Suddenly, a suspicious hobby
(The following article by Virginia Groark was posted on the Chicago Tribune website on January 19.)
CHICAGO -- With a tripod in one man's hand and cameras slung around the other's neck, two Homewood men arrived at a Metra station in Morton Grove earlier this month to take pictures of a mothballed locomotive that had been called back into service.
But before Paul Burgess and Randy Olson could snap a picture, Morton Grove police detained them and searched Burgess' car, with his consent. Soon, Metra police arrived, and the two were held as their backgrounds were checked.
The Jan. 8 incident is the latest in a series of mix-ups with police who, rail fans say, may be trying to protect railroad security in a way that threatens their 1st Amendment rights.
"The general consensus is it's easier for a rail fan to take pictures in China than it is here," said Bill Molony, president of a National Railway Historical Society's Blackhawk Chapter, whose members mostly live in the south and southwest Chicago suburbs.
Metra spokeswoman Judy Pardonnet said people are allowed to stand in public areas and photograph trains. But she said the agency reserves the right to stop people and ask for identification and their intentions.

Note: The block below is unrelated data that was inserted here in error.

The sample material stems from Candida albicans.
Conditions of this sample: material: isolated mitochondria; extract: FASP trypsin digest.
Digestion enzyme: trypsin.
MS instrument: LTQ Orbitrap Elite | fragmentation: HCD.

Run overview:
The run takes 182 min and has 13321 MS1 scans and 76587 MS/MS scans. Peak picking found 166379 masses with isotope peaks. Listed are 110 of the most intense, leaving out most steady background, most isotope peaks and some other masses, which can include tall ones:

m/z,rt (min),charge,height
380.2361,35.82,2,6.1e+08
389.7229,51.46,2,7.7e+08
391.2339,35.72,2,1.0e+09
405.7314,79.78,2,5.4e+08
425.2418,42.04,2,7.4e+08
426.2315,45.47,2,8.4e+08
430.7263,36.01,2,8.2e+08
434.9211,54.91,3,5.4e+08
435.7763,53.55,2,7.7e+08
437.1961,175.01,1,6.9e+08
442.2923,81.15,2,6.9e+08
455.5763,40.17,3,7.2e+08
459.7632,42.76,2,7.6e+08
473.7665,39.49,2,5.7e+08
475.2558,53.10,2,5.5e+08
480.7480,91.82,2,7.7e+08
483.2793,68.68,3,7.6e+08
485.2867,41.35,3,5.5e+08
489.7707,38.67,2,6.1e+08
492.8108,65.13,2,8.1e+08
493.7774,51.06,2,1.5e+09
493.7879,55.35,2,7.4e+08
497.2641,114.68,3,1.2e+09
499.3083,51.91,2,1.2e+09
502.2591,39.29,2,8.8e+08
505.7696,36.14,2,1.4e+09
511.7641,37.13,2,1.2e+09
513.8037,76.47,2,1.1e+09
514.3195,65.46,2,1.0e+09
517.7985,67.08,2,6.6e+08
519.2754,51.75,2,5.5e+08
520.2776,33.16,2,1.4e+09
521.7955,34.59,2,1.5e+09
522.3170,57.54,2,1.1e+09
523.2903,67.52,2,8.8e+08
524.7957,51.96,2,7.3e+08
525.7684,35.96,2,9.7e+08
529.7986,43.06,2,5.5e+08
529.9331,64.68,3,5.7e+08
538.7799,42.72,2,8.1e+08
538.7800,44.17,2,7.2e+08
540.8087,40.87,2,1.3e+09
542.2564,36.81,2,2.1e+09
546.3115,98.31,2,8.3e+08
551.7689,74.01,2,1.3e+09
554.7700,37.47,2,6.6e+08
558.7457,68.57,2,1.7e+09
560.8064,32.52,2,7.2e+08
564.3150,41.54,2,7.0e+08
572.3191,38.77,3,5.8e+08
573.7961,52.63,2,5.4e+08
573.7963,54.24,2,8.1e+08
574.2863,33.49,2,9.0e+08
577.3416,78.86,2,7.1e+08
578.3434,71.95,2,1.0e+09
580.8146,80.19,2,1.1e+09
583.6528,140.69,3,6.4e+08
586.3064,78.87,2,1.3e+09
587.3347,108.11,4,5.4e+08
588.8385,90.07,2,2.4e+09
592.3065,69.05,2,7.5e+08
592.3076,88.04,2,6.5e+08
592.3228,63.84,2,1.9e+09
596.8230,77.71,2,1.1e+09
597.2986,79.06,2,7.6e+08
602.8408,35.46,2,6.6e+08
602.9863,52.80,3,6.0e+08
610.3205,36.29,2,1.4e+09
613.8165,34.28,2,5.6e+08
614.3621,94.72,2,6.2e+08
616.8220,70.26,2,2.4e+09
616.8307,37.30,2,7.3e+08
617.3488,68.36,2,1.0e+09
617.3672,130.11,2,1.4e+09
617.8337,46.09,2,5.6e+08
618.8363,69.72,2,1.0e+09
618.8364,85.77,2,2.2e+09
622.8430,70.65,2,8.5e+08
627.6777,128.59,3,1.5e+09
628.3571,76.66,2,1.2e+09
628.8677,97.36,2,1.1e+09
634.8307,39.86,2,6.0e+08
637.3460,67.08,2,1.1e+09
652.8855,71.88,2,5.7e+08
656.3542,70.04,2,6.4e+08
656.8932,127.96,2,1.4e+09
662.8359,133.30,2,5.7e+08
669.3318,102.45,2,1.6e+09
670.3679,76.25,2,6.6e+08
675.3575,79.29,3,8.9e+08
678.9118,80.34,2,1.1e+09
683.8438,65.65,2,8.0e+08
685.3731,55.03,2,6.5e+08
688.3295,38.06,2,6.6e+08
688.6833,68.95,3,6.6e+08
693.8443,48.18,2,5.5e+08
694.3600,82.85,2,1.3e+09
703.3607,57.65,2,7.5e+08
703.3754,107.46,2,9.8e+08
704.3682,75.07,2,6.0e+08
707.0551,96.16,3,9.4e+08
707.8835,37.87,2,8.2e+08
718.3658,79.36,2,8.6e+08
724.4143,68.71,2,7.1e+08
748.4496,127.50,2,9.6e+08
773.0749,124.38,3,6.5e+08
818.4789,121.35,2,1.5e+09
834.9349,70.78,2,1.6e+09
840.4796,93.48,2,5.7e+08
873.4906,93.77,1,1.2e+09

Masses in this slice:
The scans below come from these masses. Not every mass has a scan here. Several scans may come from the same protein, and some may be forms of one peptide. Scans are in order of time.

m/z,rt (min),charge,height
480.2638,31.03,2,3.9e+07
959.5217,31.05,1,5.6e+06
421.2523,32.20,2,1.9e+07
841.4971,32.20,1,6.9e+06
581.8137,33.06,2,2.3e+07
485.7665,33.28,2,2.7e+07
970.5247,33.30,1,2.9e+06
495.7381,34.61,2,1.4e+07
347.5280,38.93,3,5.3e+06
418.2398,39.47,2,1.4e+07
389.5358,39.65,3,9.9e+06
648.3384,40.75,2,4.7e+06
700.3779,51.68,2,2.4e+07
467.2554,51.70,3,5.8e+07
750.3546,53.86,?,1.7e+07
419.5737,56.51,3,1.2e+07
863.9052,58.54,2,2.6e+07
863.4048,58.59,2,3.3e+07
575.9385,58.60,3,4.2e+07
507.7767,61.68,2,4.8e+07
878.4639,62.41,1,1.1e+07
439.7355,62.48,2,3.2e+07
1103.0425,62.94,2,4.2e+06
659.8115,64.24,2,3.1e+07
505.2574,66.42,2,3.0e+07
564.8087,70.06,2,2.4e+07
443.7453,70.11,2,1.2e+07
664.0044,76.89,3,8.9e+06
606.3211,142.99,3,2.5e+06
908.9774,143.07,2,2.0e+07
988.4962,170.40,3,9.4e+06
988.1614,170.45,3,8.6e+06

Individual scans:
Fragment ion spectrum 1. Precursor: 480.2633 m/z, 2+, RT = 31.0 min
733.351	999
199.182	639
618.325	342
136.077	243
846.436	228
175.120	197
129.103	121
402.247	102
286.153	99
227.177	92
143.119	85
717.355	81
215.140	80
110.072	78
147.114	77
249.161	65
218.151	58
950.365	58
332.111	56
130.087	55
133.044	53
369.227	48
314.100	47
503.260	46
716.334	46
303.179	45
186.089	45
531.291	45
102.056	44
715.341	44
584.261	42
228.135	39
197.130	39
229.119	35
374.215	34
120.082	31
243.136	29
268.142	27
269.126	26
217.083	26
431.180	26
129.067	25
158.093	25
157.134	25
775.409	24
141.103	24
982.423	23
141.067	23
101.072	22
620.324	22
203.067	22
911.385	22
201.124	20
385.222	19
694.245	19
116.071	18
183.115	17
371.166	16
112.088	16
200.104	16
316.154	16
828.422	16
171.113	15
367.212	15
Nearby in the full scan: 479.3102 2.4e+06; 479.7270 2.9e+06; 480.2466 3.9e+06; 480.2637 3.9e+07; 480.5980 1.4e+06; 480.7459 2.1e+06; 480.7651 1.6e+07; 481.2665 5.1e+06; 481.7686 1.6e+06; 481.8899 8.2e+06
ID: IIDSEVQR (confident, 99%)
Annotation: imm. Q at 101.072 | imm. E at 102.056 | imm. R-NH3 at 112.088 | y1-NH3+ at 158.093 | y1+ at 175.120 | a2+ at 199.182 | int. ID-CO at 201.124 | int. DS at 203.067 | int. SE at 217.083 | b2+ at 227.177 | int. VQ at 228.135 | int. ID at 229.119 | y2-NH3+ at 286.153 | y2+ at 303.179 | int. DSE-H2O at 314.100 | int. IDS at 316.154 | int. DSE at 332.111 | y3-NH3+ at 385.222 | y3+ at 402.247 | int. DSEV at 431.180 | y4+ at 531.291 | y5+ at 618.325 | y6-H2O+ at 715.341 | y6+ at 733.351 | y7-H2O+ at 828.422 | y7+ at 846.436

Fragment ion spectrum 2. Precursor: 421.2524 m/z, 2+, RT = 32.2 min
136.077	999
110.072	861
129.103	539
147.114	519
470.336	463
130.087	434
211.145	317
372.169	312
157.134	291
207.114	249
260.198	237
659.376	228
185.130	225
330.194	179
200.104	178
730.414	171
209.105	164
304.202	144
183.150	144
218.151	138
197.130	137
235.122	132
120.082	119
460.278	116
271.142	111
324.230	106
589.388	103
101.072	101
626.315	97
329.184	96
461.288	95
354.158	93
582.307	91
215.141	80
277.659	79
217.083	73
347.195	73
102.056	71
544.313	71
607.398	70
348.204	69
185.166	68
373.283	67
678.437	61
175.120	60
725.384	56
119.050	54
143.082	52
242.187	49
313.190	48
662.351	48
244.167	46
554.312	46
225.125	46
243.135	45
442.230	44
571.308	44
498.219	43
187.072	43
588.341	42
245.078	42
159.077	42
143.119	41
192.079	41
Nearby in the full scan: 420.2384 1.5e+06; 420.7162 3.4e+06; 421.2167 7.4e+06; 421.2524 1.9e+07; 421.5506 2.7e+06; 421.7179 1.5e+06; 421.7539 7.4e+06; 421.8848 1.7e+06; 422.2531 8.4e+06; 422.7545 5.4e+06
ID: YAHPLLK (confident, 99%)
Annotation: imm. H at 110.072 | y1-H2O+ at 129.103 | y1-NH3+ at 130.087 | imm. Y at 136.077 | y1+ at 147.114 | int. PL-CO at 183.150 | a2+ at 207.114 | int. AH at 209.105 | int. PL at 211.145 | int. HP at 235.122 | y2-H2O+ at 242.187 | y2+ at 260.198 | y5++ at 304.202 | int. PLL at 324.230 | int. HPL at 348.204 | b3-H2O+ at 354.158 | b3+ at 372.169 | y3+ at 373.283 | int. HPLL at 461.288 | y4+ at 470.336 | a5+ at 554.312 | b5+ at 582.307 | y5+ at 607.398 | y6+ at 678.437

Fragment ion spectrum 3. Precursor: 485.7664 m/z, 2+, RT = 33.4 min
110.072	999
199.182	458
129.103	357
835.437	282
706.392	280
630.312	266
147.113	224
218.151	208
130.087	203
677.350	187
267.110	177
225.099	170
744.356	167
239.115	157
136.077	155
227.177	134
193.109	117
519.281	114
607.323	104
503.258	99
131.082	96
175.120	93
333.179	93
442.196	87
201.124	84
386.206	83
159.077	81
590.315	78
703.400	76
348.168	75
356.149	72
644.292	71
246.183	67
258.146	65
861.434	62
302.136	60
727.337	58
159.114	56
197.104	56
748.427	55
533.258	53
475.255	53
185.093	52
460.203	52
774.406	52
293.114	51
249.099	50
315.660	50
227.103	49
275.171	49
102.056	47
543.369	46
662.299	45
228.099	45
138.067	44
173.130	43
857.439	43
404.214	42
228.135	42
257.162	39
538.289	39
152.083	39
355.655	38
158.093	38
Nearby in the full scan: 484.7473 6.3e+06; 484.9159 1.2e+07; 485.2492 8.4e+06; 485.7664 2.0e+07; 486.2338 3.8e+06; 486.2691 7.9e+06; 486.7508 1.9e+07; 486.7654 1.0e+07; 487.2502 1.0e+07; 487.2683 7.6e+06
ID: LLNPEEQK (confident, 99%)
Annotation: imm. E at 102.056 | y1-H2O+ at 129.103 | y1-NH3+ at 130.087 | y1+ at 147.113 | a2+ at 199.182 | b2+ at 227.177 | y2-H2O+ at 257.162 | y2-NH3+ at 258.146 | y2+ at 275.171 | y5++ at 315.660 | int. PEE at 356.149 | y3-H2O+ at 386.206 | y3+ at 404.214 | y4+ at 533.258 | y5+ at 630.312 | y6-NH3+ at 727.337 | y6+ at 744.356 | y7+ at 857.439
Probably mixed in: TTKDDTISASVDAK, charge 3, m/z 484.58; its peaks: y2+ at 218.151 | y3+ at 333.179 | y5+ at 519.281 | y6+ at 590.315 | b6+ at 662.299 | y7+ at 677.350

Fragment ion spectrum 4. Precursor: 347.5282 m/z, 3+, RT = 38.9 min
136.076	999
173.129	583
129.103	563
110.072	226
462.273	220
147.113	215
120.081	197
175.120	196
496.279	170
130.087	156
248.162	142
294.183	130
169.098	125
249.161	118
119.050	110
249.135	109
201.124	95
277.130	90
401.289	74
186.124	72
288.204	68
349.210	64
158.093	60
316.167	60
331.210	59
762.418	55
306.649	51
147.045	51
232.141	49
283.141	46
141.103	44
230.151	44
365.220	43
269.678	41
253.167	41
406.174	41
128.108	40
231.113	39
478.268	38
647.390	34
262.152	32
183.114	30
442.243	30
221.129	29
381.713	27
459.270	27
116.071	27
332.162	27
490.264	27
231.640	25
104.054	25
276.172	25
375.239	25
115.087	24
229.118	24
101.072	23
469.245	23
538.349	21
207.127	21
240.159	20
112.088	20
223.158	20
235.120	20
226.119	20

"Our policy generally is that if someone is taking photographs we will go and inquire as to what their intentions are and ask them for some identification," Pardonnet said, adding each case is different. "We are not trying to limit their civil liberties. We are trying to make sure they are safe."
Although Burgess and Olson said Metra police told them they could not photograph trains even from a public sidewalk, Pardonnet said the officers misspoke. Metra's police chief has been clarifying the policy with agency officers and local police, she said.
Likewise, the Chicago Transit Authority allows people to take pictures unless CTA personnel feel the activity is "disruptive or questionable," said Robyn Ziegler, an agency spokeswoman.
Security has been a particular concern since the Sept. 11,2001 terrorist attacks and last year's commuter train bombings in Madrid that killed nearly 200 people and wounded more than 1,400.